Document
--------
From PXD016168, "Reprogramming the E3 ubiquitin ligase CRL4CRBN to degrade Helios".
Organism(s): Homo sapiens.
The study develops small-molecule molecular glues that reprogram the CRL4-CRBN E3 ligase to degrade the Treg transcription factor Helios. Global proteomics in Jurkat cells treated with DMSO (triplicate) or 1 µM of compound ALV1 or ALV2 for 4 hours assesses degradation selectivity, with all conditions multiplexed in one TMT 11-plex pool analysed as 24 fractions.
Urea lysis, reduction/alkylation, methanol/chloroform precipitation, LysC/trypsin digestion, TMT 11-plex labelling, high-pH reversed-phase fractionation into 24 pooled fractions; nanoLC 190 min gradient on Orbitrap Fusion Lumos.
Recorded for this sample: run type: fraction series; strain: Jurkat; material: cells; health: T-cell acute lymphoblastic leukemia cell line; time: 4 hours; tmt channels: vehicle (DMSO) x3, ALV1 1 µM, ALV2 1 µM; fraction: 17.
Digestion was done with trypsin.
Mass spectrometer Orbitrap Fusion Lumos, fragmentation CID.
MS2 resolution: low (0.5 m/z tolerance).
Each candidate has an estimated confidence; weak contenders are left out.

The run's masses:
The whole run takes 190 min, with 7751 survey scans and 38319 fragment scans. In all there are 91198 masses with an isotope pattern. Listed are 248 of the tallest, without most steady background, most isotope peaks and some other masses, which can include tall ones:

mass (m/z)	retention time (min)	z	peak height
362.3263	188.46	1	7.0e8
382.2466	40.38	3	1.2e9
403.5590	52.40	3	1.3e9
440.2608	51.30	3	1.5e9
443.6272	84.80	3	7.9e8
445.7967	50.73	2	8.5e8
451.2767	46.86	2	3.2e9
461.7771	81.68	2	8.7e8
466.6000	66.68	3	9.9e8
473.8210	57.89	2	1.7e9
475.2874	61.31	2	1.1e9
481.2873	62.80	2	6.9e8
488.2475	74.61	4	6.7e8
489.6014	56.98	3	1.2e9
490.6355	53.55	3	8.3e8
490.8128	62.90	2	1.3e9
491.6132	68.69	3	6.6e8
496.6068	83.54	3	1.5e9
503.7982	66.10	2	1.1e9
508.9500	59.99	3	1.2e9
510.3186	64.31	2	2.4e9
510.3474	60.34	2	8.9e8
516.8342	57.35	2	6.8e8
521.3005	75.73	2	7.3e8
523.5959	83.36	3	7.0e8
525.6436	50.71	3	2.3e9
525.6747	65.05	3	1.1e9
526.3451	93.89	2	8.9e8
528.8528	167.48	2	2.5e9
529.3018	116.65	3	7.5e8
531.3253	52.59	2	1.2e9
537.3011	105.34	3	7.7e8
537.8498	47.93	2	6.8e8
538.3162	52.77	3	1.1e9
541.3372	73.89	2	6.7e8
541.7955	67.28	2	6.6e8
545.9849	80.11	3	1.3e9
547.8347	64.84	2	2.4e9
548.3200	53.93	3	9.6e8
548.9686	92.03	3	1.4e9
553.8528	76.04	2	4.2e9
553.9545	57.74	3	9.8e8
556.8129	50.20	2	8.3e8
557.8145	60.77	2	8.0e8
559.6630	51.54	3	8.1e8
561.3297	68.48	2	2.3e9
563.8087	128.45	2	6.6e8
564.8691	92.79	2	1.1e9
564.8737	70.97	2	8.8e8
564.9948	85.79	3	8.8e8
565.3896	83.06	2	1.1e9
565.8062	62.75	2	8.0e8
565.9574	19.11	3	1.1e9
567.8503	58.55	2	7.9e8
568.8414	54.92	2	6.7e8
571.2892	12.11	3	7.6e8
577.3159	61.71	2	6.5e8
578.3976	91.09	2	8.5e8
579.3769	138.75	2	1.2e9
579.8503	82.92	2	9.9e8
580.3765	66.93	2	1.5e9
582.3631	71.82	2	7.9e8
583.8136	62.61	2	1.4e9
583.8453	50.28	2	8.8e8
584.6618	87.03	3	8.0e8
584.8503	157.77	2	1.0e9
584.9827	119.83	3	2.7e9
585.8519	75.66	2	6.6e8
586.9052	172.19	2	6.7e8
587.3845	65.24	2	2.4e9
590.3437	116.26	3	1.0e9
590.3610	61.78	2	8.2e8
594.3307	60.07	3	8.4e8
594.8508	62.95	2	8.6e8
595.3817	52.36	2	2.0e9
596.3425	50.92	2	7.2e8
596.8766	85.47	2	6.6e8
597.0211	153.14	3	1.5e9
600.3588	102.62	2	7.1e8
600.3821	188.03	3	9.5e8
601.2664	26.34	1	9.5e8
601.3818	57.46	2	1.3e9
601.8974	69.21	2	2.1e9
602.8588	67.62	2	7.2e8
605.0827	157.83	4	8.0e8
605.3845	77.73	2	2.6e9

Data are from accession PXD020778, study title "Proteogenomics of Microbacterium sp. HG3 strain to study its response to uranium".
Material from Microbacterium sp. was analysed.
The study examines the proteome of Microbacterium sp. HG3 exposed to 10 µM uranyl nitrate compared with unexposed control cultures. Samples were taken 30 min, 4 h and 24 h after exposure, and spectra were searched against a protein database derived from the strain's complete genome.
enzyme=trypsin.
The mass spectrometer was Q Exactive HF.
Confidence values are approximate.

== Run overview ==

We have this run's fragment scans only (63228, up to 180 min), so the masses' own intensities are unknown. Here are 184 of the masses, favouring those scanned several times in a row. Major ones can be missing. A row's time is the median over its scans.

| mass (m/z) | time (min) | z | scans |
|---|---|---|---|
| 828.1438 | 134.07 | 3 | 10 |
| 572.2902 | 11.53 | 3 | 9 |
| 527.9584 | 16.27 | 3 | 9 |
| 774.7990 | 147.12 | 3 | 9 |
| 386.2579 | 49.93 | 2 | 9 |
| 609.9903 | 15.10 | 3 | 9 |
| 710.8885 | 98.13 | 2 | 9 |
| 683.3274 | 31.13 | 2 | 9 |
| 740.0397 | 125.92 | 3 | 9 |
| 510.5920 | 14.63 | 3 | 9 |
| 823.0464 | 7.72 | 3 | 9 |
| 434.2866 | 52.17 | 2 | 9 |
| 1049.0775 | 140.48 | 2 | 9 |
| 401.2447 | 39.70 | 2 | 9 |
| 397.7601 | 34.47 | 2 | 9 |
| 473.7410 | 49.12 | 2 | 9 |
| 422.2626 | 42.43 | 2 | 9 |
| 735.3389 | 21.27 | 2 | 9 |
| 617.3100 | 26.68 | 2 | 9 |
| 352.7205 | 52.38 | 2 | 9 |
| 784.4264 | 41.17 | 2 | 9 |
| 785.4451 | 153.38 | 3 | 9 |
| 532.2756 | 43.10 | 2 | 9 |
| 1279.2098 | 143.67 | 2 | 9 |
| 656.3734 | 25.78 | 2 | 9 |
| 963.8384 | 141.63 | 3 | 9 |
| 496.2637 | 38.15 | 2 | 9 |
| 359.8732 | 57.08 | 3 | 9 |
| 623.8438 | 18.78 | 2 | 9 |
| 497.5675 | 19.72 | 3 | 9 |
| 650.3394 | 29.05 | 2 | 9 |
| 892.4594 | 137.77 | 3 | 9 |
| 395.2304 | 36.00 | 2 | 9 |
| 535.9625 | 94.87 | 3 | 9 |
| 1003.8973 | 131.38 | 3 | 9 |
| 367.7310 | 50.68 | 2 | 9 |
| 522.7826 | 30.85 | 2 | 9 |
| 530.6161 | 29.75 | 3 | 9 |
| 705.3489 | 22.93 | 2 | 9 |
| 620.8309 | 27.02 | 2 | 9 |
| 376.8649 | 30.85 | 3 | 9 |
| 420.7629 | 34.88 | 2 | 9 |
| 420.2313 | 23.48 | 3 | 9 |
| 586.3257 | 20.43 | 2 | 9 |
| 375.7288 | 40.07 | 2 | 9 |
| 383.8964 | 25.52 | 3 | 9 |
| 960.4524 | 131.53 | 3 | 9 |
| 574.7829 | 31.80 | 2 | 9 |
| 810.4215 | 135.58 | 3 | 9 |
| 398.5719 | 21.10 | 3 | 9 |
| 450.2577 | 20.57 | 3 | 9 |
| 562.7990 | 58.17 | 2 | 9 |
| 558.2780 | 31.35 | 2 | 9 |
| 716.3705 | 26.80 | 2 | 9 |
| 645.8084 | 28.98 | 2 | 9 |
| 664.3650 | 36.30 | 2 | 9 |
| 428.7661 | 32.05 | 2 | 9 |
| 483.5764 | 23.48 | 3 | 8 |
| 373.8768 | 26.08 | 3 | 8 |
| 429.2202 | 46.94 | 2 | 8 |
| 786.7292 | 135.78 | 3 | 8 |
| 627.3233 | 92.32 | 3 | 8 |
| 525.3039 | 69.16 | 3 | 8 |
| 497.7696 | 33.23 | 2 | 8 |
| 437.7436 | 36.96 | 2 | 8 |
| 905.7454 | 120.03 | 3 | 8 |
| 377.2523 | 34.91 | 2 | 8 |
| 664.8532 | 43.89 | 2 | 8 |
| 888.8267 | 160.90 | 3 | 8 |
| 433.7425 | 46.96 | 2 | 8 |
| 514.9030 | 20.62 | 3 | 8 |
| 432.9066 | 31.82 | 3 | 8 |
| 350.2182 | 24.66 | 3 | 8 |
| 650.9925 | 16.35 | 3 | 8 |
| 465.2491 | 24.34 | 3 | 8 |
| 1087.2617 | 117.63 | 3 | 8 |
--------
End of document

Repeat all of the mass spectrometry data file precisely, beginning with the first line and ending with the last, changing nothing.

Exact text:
From PXD016168, "Reprogramming the E3 ubiquitin ligase CRL4CRBN to degrade Helios".
Organism(s): Homo sapiens.
The study develops small-molecule molecular glues that reprogram the CRL4-CRBN E3 ligase to degrade the Treg transcription factor Helios. Global proteomics in Jurkat cells treated with DMSO (triplicate) or 1 µM of compound ALV1 or ALV2 for 4 hours assesses degradation selectivity, with all conditions multiplexed in one TMT 11-plex pool analysed as 24 fractions.
Urea lysis, reduction/alkylation, methanol/chloroform precipitation, LysC/trypsin digestion, TMT 11-plex labelling, high-pH reversed-phase fractionation into 24 pooled fractions; nanoLC 190 min gradient on Orbitrap Fusion Lumos.
Recorded for this sample: run type: fraction series; strain: Jurkat; material: cells; health: T-cell acute lymphoblastic leukemia cell line; time: 4 hours; tmt channels: vehicle (DMSO) x3, ALV1 1 µM, ALV2 1 µM; fraction: 17.
Digestion was done with trypsin.
Mass spectrometer Orbitrap Fusion Lumos, fragmentation CID.
MS2 resolution: low (0.5 m/z tolerance).
Each candidate has an estimated confidence; weak contenders are left out.

The run's masses:
The whole run takes 190 min, with 7751 survey scans and 38319 fragment scans. In all there are 91198 masses with an isotope pattern. Listed are 248 of the tallest, without most steady background, most isotope peaks and some other masses, which can include tall ones:

mass (m/z)	retention time (min)	z	peak height
362.3263	188.46	1	7.0e8
382.2466	40.38	3	1.2e9
403.5590	52.40	3	1.3e9
440.2608	51.30	3	1.5e9
443.6272	84.80	3	7.9e8
445.7967	50.73	2	8.5e8
451.2767	46.86	2	3.2e9
461.7771	81.68	2	8.7e8
466.6000	66.68	3	9.9e8
473.8210	57.89	2	1.7e9
475.2874	61.31	2	1.1e9
481.2873	62.80	2	6.9e8
488.2475	74.61	4	6.7e8
489.6014	56.98	3	1.2e9
490.6355	53.55	3	8.3e8
490.8128	62.90	2	1.3e9
491.6132	68.69	3	6.6e8
496.6068	83.54	3	1.5e9
503.7982	66.10	2	1.1e9
508.9500	59.99	3	1.2e9
510.3186	64.31	2	2.4e9
510.3474	60.34	2	8.9e8
516.8342	57.35	2	6.8e8
521.3005	75.73	2	7.3e8
523.5959	83.36	3	7.0e8
525.6436	50.71	3	2.3e9
525.6747	65.05	3	1.1e9
526.3451	93.89	2	8.9e8
528.8528	167.48	2	2.5e9
529.3018	116.65	3	7.5e8
531.3253	52.59	2	1.2e9
537.3011	105.34	3	7.7e8
537.8498	47.93	2	6.8e8
538.3162	52.77	3	1.1e9
541.3372	73.89	2	6.7e8
541.7955	67.28	2	6.6e8
545.9849	80.11	3	1.3e9
547.8347	64.84	2	2.4e9
548.3200	53.93	3	9.6e8
548.9686	92.03	3	1.4e9
553.8528	76.04	2	4.2e9
553.9545	57.74	3	9.8e8
556.8129	50.20	2	8.3e8
557.8145	60.77	2	8.0e8
559.6630	51.54	3	8.1e8
561.3297	68.48	2	2.3e9
563.8087	128.45	2	6.6e8
564.8691	92.79	2	1.1e9
564.8737	70.97	2	8.8e8
564.9948	85.79	3	8.8e8
565.3896	83.06	2	1.1e9
565.8062	62.75	2	8.0e8
565.9574	19.11	3	1.1e9
567.8503	58.55	2	7.9e8
568.8414	54.92	2	6.7e8
571.2892	12.11	3	7.6e8
577.3159	61.71	2	6.5e8
578.3976	91.09	2	8.5e8
579.3769	138.75	2	1.2e9
579.8503	82.92	2	9.9e8
580.3765	66.93	2	1.5e9
582.3631	71.82	2	7.9e8
583.8136	62.61	2	1.4e9
583.8453	50.28	2	8.8e8
584.6618	87.03	3	8.0e8
584.8503	157.77	2	1.0e9
584.9827	119.83	3	2.7e9
585.8519	75.66	2	6.6e8
586.9052	172.19	2	6.7e8
587.3845	65.24	2	2.4e9
590.3437	116.26	3	1.0e9
590.3610	61.78	2	8.2e8
594.3307	60.07	3	8.4e8
594.8508	62.95	2	8.6e8
595.3817	52.36	2	2.0e9
596.3425	50.92	2	7.2e8
596.8766	85.47	2	6.6e8
597.0211	153.14	3	1.5e9
600.3588	102.62	2	7.1e8
600.3821	188.03	3	9.5e8
601.2664	26.34	1	9.5e8
601.3818	57.46	2	1.3e9
601.8974	69.21	2	2.1e9
602.8588	67.62	2	7.2e8
605.0827	157.83	4	8.0e8
605.3845	77.73	2	2.6e9

Data are from accession PXD020778, study title "Proteogenomics of Microbacterium sp. HG3 strain to study its response to uranium".
Material from Microbacterium sp. was analysed.
The study examines the proteome of Microbacterium sp. HG3 exposed to 10 µM uranyl nitrate compared with unexposed control cultures. Samples were taken 30 min, 4 h and 24 h after exposure, and spectra were searched against a protein database derived from the strain's complete genome.
enzyme=trypsin.
The mass spectrometer was Q Exactive HF.
Confidence values are approximate.

== Run overview ==

We have this run's fragment scans only (63228, up to 180 min), so the masses' own intensities are unknown. Here are 184 of the masses, favouring those scanned several times in a row. Major ones can be missing. A row's time is the median over its scans.

| mass (m/z) | time (min) | z | scans |
|---|---|---|---|
| 828.1438 | 134.07 | 3 | 10 |
| 572.2902 | 11.53 | 3 | 9 |
| 527.9584 | 16.27 | 3 | 9 |
| 774.7990 | 147.12 | 3 | 9 |
| 386.2579 | 49.93 | 2 | 9 |
| 609.9903 | 15.10 | 3 | 9 |
| 710.8885 | 98.13 | 2 | 9 |
| 683.3274 | 31.13 | 2 | 9 |
| 740.0397 | 125.92 | 3 | 9 |
| 510.5920 | 14.63 | 3 | 9 |
| 823.0464 | 7.72 | 3 | 9 |
| 434.2866 | 52.17 | 2 | 9 |
| 1049.0775 | 140.48 | 2 | 9 |
| 401.2447 | 39.70 | 2 | 9 |
| 397.7601 | 34.47 | 2 | 9 |
| 473.7410 | 49.12 | 2 | 9 |
| 422.2626 | 42.43 | 2 | 9 |
| 735.3389 | 21.27 | 2 | 9 |
| 617.3100 | 26.68 | 2 | 9 |
| 352.7205 | 52.38 | 2 | 9 |
| 784.4264 | 41.17 | 2 | 9 |
| 785.4451 | 153.38 | 3 | 9 |
| 532.2756 | 43.10 | 2 | 9 |
| 1279.2098 | 143.67 | 2 | 9 |
| 656.3734 | 25.78 | 2 | 9 |
| 963.8384 | 141.63 | 3 | 9 |
| 496.2637 | 38.15 | 2 | 9 |
| 359.8732 | 57.08 | 3 | 9 |
| 623.8438 | 18.78 | 2 | 9 |
| 497.5675 | 19.72 | 3 | 9 |
| 650.3394 | 29.05 | 2 | 9 |
| 892.4594 | 137.77 | 3 | 9 |
| 395.2304 | 36.00 | 2 | 9 |
| 535.9625 | 94.87 | 3 | 9 |
| 1003.8973 | 131.38 | 3 | 9 |
| 367.7310 | 50.68 | 2 | 9 |
| 522.7826 | 30.85 | 2 | 9 |
| 530.6161 | 29.75 | 3 | 9 |
| 705.3489 | 22.93 | 2 | 9 |
| 620.8309 | 27.02 | 2 | 9 |
| 376.8649 | 30.85 | 3 | 9 |
| 420.7629 | 34.88 | 2 | 9 |
| 420.2313 | 23.48 | 3 | 9 |
| 586.3257 | 20.43 | 2 | 9 |
| 375.7288 | 40.07 | 2 | 9 |
| 383.8964 | 25.52 | 3 | 9 |
| 960.4524 | 131.53 | 3 | 9 |
| 574.7829 | 31.80 | 2 | 9 |
| 810.4215 | 135.58 | 3 | 9 |
| 398.5719 | 21.10 | 3 | 9 |
| 450.2577 | 20.57 | 3 | 9 |
| 562.7990 | 58.17 | 2 | 9 |
| 558.2780 | 31.35 | 2 | 9 |
| 716.3705 | 26.80 | 2 | 9 |
| 645.8084 | 28.98 | 2 | 9 |
| 664.3650 | 36.30 | 2 | 9 |
| 428.7661 | 32.05 | 2 | 9 |
| 483.5764 | 23.48 | 3 | 8 |
| 373.8768 | 26.08 | 3 | 8 |
| 429.2202 | 46.94 | 2 | 8 |
| 786.7292 | 135.78 | 3 | 8 |
| 627.3233 | 92.32 | 3 | 8 |
| 525.3039 | 69.16 | 3 | 8 |
| 497.7696 | 33.23 | 2 | 8 |
| 437.7436 | 36.96 | 2 | 8 |
| 905.7454 | 120.03 | 3 | 8 |
| 377.2523 | 34.91 | 2 | 8 |
| 664.8532 | 43.89 | 2 | 8 |
| 888.8267 | 160.90 | 3 | 8 |
| 433.7425 | 46.96 | 2 | 8 |
| 514.9030 | 20.62 | 3 | 8 |
| 432.9066 | 31.82 | 3 | 8 |
| 350.2182 | 24.66 | 3 | 8 |
| 650.9925 | 16.35 | 3 | 8 |
| 465.2491 | 24.34 | 3 | 8 |
| 1087.2617 | 117.63 | 3 | 8 |